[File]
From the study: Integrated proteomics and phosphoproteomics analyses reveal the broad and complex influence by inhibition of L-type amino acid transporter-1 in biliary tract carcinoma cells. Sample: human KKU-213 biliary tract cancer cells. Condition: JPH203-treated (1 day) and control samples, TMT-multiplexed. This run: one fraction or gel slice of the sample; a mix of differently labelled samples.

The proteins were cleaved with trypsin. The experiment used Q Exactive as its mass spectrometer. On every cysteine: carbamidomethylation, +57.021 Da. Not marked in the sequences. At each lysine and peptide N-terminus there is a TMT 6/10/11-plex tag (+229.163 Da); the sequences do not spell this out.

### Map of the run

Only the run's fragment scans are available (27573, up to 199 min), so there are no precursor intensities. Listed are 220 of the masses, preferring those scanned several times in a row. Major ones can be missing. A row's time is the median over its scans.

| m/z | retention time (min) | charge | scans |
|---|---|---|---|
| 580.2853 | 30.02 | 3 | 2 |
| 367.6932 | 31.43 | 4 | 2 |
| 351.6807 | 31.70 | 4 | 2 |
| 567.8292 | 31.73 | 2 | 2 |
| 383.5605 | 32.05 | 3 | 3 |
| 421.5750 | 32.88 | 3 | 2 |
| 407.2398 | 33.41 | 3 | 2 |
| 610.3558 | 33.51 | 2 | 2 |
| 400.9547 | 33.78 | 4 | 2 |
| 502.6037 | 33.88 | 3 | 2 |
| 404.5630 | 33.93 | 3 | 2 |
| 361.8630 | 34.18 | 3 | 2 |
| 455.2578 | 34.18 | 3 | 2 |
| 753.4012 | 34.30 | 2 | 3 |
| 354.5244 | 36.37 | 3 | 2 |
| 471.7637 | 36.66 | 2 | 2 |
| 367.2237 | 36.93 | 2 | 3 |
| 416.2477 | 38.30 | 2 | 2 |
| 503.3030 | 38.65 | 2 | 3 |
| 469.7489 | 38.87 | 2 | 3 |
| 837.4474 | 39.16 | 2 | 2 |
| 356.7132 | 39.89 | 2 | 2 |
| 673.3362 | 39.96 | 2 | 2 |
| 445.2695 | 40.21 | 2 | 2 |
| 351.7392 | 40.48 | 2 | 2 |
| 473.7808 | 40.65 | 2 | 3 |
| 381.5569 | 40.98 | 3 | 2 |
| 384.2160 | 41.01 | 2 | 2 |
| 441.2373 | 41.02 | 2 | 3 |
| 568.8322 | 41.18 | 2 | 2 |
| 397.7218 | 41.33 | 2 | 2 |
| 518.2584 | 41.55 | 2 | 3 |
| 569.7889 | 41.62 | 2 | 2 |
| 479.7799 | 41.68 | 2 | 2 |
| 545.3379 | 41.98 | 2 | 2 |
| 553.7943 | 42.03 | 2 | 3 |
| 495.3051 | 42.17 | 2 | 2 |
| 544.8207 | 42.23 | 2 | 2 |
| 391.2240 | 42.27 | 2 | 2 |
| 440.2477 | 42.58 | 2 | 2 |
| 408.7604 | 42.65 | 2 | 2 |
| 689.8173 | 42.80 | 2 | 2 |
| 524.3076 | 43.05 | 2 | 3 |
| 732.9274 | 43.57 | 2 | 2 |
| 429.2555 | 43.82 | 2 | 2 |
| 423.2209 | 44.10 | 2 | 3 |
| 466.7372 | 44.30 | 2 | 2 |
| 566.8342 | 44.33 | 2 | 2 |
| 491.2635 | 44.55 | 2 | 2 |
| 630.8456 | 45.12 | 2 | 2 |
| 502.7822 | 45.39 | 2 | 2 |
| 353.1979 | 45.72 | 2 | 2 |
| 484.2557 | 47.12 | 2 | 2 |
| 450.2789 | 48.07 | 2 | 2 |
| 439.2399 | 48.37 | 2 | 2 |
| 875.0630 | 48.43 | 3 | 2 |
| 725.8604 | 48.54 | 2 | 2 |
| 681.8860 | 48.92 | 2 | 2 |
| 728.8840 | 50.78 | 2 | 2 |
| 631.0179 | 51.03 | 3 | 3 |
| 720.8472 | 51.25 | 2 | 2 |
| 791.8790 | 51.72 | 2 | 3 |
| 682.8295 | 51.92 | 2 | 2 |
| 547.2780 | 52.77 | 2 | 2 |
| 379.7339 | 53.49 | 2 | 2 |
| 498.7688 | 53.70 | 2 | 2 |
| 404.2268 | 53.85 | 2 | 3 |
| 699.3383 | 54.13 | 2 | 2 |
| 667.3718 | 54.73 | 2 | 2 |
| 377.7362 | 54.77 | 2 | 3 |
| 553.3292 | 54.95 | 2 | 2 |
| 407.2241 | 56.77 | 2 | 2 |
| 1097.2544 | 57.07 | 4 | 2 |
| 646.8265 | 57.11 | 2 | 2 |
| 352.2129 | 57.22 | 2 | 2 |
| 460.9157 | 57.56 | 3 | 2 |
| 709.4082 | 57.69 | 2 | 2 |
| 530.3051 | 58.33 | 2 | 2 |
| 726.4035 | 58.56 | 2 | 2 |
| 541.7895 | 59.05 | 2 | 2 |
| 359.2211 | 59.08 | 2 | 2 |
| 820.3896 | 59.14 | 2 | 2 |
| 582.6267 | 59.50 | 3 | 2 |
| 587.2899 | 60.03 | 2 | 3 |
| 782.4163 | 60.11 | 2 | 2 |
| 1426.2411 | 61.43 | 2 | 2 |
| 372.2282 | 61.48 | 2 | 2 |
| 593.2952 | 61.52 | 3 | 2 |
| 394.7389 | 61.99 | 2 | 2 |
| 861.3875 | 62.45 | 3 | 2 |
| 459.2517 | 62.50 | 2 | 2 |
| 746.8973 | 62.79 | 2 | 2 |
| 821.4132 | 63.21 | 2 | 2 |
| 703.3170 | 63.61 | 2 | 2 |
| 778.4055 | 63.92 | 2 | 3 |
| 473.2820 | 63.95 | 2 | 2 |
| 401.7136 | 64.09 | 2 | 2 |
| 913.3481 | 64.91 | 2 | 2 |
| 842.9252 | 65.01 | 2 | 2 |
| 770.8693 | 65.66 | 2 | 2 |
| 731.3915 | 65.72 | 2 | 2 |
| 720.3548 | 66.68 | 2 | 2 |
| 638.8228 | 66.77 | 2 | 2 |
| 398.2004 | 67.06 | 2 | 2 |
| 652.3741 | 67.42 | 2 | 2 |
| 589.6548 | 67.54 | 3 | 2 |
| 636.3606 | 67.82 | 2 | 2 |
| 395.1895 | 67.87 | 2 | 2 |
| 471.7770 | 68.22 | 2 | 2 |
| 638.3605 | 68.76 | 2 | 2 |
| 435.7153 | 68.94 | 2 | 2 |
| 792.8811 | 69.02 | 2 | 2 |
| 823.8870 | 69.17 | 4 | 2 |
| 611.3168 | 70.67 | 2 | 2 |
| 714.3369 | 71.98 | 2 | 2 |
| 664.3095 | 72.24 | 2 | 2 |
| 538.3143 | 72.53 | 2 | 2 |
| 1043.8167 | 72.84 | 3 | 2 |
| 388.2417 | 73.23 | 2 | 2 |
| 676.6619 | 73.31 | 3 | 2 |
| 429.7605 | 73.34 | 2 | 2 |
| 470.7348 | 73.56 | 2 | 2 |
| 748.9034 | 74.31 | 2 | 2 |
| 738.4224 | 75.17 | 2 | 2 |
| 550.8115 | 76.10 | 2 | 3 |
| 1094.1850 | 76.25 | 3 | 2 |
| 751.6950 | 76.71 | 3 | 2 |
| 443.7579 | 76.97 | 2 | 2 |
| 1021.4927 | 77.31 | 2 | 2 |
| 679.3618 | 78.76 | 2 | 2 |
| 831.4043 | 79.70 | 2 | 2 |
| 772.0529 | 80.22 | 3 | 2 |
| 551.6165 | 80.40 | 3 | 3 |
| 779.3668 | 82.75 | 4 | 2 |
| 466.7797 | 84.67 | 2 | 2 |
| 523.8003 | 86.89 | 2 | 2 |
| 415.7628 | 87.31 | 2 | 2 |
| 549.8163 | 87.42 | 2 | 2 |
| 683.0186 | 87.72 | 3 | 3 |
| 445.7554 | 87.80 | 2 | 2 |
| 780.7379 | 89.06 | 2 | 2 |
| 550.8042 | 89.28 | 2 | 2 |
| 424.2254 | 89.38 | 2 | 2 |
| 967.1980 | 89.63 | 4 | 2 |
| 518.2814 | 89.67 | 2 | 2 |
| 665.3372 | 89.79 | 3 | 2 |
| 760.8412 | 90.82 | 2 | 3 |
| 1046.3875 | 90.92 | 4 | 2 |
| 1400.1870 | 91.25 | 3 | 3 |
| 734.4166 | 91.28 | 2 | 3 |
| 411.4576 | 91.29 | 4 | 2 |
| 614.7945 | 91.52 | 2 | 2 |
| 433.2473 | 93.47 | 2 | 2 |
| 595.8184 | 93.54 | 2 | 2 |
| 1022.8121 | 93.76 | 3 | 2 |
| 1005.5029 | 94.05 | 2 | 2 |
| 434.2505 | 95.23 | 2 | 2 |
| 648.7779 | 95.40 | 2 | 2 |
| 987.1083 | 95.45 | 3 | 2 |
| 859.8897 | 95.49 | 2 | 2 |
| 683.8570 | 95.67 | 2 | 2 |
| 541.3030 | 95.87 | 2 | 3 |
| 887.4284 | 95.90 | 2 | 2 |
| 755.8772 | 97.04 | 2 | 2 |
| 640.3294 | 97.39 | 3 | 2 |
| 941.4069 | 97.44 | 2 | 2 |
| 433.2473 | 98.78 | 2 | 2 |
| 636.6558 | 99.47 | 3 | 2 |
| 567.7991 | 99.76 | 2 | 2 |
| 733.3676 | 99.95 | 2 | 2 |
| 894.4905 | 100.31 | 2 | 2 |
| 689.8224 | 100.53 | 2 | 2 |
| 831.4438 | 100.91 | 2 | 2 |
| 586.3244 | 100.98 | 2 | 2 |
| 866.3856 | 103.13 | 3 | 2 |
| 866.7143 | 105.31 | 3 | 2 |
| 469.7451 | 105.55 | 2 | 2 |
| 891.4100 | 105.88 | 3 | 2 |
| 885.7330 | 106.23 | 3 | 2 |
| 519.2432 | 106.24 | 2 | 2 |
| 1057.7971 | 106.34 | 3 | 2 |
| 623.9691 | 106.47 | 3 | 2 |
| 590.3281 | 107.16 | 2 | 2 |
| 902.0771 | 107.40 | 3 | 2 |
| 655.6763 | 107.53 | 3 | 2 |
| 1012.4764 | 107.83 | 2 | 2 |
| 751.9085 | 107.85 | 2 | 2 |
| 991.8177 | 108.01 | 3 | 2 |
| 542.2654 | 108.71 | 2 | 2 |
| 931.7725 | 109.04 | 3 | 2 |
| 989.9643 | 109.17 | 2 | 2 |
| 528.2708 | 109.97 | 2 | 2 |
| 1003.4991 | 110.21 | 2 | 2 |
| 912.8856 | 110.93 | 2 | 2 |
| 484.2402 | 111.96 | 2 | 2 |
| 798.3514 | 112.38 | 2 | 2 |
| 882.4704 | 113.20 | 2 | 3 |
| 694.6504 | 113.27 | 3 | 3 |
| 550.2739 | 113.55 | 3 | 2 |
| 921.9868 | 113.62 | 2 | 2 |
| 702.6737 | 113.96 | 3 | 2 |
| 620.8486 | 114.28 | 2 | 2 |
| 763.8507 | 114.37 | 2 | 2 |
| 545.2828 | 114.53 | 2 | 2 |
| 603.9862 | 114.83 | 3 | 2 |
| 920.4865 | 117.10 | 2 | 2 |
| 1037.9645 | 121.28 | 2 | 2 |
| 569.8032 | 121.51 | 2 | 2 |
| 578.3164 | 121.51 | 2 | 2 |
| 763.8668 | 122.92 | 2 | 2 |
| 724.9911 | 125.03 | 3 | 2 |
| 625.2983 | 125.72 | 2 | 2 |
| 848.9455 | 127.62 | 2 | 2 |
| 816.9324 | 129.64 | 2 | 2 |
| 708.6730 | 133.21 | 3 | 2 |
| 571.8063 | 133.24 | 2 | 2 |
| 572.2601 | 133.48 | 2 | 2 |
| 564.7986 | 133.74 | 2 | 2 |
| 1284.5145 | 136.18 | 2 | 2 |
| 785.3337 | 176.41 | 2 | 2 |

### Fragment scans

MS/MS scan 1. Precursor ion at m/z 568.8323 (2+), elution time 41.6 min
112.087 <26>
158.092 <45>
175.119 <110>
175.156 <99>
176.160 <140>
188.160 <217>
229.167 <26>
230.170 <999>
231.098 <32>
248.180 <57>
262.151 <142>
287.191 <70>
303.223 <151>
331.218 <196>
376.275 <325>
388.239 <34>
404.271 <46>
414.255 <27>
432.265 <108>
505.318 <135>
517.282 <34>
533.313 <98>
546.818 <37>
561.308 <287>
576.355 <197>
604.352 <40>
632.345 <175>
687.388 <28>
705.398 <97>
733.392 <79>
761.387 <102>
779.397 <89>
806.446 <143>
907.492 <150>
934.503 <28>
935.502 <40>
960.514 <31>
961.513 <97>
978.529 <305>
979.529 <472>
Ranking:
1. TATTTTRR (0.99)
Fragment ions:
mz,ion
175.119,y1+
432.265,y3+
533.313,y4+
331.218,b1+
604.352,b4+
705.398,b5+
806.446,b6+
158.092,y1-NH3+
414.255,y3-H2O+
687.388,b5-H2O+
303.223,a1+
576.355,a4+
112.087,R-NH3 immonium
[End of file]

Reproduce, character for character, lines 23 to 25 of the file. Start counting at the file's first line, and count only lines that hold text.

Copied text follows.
| 367.2237 | 36.93 | 2 | 3 |
| 416.2477 | 38.30 | 2 | 2 |
| 503.3030 | 38.65 | 2 | 3 |